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Teaching Kids Appreciation in a Selfie Obsessed Generation

'Teenagers Taking Photo With Phone stock photo' via

I didn’t have a lot growing up - but there were a few times my dad did spoil me. It was awesome. I would have loved it to happen more often, but it didn't.

It worked like this: If we had the money during the holidays- I got what I wanted. If we didn’t, well, then I went without. It was hard to understand when I was young, but I eventually realized this:

There was always a roof over my head, a family, plenty of food, and I was getting a good education.

I had the basics.

If I wanted a $50.00 pair of jeans, or something over our budget, I saved my allowance to pay for it. There were times that I didn’t think I should have to do this, and looking back, I might have thought my dad took it to extremes, but actually, he was incredibly smart in the way he raised me.

As a parent now, I’ve adopted many of his teachings with my own kids. 

This might sound cruel to you (Tiger-Mom-Haters take note) but I occasionally remind my children that I'm only required to provide them with love, a warm/dry home, food, an education, a bed to sleep in and someone who cares and listens to them. I also remind them that I assist them in their education planning, career planning and I am always here to answer their questions, sort out their feelings, listen to their concerns, and to help them become a better person but…as my father always said, “I am not Rockefeller”.

I cannot buy them everything under the sun. But I can show them how to get it if they want it.

A good work ethic is probably one of the most amazing things my father taught me (aside from not being a quitter) a go-get-em attitude has helped me out the most in life.

Everyone knows that parable, "If you give a man a fish, he eats for a day- teach a man to fish, he eats for a lifetime". Teaching kids how to have a good work ethic helps them obtain their desires, plus appreciate things more.  

Getting your child to appreciate begins with just 1 thing:
 Teaching responsibility

I'm sorry, but for some parents, this means that you have to be okay with not being the one to take all the glory of providing them with what they want. Yeah, I know, rough not being the Hero all the time, but the coolest thing about this is that there is a bonus: your kids gain self-esteem.

When they learn to provide things for themselves, not only do they realize how real life works, but they gain a healthy pride for using their own resources to get what they want, leading them to value what it is they are going after and then gain momentum to do it again!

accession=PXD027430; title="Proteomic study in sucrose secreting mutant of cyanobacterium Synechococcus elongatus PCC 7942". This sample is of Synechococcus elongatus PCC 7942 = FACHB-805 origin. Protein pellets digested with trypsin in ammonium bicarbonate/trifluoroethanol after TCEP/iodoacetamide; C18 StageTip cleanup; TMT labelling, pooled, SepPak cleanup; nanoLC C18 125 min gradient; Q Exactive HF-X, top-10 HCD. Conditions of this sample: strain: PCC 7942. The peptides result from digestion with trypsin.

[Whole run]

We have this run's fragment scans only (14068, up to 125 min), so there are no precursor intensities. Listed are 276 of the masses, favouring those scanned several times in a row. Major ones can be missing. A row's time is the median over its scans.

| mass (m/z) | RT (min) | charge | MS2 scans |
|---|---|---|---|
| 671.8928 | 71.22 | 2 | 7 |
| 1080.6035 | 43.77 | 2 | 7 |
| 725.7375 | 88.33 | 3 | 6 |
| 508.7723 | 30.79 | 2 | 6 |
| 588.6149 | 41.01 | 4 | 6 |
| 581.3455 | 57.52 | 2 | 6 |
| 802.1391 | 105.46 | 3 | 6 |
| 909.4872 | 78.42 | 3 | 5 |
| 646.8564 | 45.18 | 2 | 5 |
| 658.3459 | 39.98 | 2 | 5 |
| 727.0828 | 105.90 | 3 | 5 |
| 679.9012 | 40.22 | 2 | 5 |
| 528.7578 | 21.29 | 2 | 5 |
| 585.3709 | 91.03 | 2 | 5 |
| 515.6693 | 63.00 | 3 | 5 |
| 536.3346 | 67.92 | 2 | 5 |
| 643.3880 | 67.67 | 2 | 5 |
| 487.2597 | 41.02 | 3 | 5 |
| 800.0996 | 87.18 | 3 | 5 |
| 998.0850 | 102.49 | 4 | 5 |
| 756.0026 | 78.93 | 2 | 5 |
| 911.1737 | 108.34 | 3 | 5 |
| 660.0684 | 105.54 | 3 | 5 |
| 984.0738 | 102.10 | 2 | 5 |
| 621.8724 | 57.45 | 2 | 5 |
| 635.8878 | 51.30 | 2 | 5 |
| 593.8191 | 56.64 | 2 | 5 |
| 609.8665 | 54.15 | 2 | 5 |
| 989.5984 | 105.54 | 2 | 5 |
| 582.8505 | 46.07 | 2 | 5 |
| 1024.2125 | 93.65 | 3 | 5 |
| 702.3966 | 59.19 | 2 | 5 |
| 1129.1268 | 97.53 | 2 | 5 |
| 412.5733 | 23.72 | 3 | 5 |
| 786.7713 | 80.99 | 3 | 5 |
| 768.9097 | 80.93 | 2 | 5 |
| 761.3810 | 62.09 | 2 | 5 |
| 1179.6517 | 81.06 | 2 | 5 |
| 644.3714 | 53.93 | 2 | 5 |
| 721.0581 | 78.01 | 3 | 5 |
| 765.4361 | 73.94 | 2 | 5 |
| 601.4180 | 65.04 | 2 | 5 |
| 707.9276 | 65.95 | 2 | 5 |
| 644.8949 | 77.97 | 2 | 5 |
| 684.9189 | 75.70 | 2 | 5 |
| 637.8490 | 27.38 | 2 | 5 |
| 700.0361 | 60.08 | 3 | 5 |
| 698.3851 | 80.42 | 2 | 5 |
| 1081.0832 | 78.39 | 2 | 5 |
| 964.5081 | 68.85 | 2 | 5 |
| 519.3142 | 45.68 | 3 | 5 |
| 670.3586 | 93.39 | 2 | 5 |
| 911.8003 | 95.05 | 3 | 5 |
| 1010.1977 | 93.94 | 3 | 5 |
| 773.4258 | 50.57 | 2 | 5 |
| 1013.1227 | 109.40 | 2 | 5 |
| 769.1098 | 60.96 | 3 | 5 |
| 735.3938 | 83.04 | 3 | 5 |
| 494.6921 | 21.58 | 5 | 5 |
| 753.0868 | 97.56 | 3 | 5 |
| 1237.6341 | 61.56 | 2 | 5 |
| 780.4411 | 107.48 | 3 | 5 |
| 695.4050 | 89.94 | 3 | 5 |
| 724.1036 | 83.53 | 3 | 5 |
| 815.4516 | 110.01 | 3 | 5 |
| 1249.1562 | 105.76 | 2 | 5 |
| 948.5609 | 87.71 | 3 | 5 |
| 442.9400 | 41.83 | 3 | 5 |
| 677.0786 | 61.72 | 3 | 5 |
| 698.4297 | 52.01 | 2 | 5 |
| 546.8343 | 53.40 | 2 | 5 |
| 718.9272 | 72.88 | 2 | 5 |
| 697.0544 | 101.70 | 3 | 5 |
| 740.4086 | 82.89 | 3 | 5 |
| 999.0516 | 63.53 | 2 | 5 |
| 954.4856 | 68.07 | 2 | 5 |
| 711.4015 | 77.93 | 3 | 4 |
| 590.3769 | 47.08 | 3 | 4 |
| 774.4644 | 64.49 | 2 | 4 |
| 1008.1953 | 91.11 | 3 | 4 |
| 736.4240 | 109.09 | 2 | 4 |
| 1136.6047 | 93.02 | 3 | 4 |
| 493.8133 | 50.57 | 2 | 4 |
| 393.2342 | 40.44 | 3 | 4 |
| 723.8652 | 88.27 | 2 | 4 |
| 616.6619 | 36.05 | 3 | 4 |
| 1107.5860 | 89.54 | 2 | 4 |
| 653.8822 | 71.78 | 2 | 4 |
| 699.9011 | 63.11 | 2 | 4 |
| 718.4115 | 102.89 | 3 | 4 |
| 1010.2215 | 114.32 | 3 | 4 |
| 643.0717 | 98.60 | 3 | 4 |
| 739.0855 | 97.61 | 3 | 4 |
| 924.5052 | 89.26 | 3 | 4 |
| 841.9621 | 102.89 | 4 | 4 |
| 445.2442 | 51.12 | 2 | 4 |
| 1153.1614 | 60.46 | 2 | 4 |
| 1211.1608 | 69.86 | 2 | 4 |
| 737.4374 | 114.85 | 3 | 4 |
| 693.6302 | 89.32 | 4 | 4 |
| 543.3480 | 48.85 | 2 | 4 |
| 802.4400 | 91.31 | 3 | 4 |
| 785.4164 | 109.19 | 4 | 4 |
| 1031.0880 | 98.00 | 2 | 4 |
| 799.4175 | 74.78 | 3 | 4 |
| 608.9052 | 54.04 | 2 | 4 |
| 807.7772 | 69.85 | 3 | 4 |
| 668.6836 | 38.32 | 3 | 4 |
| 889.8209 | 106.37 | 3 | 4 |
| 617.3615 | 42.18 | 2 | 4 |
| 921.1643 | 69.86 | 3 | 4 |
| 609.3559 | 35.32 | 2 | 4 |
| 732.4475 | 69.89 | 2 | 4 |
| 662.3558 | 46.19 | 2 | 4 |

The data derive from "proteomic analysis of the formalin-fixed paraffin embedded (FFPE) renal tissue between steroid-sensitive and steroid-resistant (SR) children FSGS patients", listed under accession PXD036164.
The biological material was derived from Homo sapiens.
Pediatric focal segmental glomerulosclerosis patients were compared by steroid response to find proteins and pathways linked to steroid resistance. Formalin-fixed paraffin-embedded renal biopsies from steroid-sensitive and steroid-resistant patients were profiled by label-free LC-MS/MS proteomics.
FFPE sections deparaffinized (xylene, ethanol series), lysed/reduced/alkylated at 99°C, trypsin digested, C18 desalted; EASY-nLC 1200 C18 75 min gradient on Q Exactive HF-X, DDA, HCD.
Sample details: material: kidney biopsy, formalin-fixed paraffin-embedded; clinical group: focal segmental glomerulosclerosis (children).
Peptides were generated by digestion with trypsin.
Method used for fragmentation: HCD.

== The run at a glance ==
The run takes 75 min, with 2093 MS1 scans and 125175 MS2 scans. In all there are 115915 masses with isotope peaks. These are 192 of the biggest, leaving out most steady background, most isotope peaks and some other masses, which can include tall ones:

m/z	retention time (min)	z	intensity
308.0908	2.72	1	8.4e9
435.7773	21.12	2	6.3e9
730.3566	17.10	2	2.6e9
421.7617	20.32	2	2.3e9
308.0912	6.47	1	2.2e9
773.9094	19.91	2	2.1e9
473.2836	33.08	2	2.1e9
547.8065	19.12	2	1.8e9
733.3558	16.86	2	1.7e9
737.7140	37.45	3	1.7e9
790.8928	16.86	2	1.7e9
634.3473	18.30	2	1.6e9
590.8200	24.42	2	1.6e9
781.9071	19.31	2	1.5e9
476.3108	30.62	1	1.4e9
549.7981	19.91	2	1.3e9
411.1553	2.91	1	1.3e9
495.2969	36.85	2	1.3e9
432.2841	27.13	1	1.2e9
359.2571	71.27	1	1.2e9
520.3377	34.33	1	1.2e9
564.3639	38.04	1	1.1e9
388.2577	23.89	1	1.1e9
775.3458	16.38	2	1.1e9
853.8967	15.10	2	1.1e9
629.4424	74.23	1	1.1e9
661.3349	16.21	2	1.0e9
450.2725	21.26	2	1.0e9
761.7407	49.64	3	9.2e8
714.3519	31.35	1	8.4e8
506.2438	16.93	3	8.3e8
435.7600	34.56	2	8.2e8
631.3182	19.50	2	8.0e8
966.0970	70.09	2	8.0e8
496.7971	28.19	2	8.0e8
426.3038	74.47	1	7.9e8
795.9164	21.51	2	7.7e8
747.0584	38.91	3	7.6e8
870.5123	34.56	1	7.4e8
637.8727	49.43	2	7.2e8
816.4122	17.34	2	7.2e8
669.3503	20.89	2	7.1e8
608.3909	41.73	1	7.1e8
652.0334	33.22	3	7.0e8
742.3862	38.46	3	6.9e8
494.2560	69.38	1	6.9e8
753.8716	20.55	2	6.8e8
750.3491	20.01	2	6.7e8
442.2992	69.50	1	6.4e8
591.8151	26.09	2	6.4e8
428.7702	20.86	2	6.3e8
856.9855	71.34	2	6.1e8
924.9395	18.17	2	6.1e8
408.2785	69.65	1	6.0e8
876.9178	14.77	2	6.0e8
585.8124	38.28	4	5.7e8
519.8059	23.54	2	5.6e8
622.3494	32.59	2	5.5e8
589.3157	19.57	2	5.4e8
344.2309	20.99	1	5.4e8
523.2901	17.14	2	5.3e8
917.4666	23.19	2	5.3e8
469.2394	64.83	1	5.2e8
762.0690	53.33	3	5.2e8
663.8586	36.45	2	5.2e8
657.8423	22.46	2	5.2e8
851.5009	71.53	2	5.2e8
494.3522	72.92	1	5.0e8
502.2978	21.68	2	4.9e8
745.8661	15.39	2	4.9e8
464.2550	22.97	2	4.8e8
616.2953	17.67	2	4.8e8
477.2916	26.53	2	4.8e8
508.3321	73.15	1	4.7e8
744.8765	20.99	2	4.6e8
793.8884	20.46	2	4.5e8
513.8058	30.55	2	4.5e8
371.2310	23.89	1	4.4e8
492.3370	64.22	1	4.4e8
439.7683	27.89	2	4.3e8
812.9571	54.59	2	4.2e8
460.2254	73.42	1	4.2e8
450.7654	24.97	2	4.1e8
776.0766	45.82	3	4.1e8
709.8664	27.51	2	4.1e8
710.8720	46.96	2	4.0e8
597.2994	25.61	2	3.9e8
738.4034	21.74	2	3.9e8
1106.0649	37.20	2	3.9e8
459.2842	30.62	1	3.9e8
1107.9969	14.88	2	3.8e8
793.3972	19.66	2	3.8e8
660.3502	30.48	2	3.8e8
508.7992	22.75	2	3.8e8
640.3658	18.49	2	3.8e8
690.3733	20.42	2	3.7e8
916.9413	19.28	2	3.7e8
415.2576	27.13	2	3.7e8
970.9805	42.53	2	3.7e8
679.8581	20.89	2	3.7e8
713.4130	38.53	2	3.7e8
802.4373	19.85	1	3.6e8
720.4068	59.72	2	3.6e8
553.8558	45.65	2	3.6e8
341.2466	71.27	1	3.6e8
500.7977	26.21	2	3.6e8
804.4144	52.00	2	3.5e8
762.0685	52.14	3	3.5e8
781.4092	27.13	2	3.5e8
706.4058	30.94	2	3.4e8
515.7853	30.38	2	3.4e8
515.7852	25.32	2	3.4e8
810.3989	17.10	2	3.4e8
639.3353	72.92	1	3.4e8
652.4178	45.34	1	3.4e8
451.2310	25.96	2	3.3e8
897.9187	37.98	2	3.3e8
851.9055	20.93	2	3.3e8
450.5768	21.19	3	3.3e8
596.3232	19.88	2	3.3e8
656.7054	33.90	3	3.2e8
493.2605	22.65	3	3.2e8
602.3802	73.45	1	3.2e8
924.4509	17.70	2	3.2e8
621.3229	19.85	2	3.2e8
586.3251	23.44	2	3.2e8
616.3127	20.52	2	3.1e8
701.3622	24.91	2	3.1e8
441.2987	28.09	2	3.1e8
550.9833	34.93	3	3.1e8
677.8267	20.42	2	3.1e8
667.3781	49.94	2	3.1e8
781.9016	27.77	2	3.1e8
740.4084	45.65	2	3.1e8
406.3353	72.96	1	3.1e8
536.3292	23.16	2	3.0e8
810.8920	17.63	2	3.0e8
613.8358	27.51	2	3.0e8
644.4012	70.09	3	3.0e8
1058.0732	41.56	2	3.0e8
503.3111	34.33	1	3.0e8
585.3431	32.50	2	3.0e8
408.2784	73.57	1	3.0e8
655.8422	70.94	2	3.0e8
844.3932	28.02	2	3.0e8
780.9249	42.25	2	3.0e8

Another thing it does….
It strengthens their future marriage: 

-Girls learn that someone else (a boy) is not responsible for their happiness (or their material things). 
-A boy learns he is not responsible for someone else’s happiness, or life long needs. 

In our current society, this understanding is pertinent to healthy, long term intimate relationships. 
Maybe back when there wasn't much a woman could do (or was allowed to do) outside of the home, it wasn't as important (nor was it customary), but now things are much different - most families are two income households. Valuing what we have, and how we get it, is important to relational balance when it comes to finances in marriage. (We all know that the #1 thing couples fight about is $$$.)

Besides, aren't we all suppose to learn how to rely on ourselves so we become 
full functioning, responsible members of society? We should be learning this all throughout our childhood, not just on our 18th birthday and beyond… 
Waiting that long would be just be a disservice.

Life requires balance and we don’t always have it. 

Take a step back from your home/family and look for balance. Do you work 24/7, 365 days, to give everyone everything, and at the end of the day look back and wonder why you feel under-appreciated? Do you children repeatedly ask for (or demand) things without taking care of what they already have? Would you just once, like your children not to sigh when they don’t get what they want?

Wanting to give too much can leave us depleted and taken for granted. 
Getting too much creates entitlement issues and resentment.

I have more than once made a child of mine pay for replacement shoes because they ruined a brand new pair in a situation they were fully aware would wreck them. That actually happened to two of my children, once. They never did it again, and my third child learned from their mistake. Now they reach for the 'play' shoes before they tackle the muck and mud.

I once asked my grandmother a few years before she passed, what she would have done differently as a parent… her answer? 'I wouldn't have bailed them out so much'.

As for me, I am not Rockefeller's daughter-
And I think I'm pretty happy I'm not (and my kids are pretty lucky).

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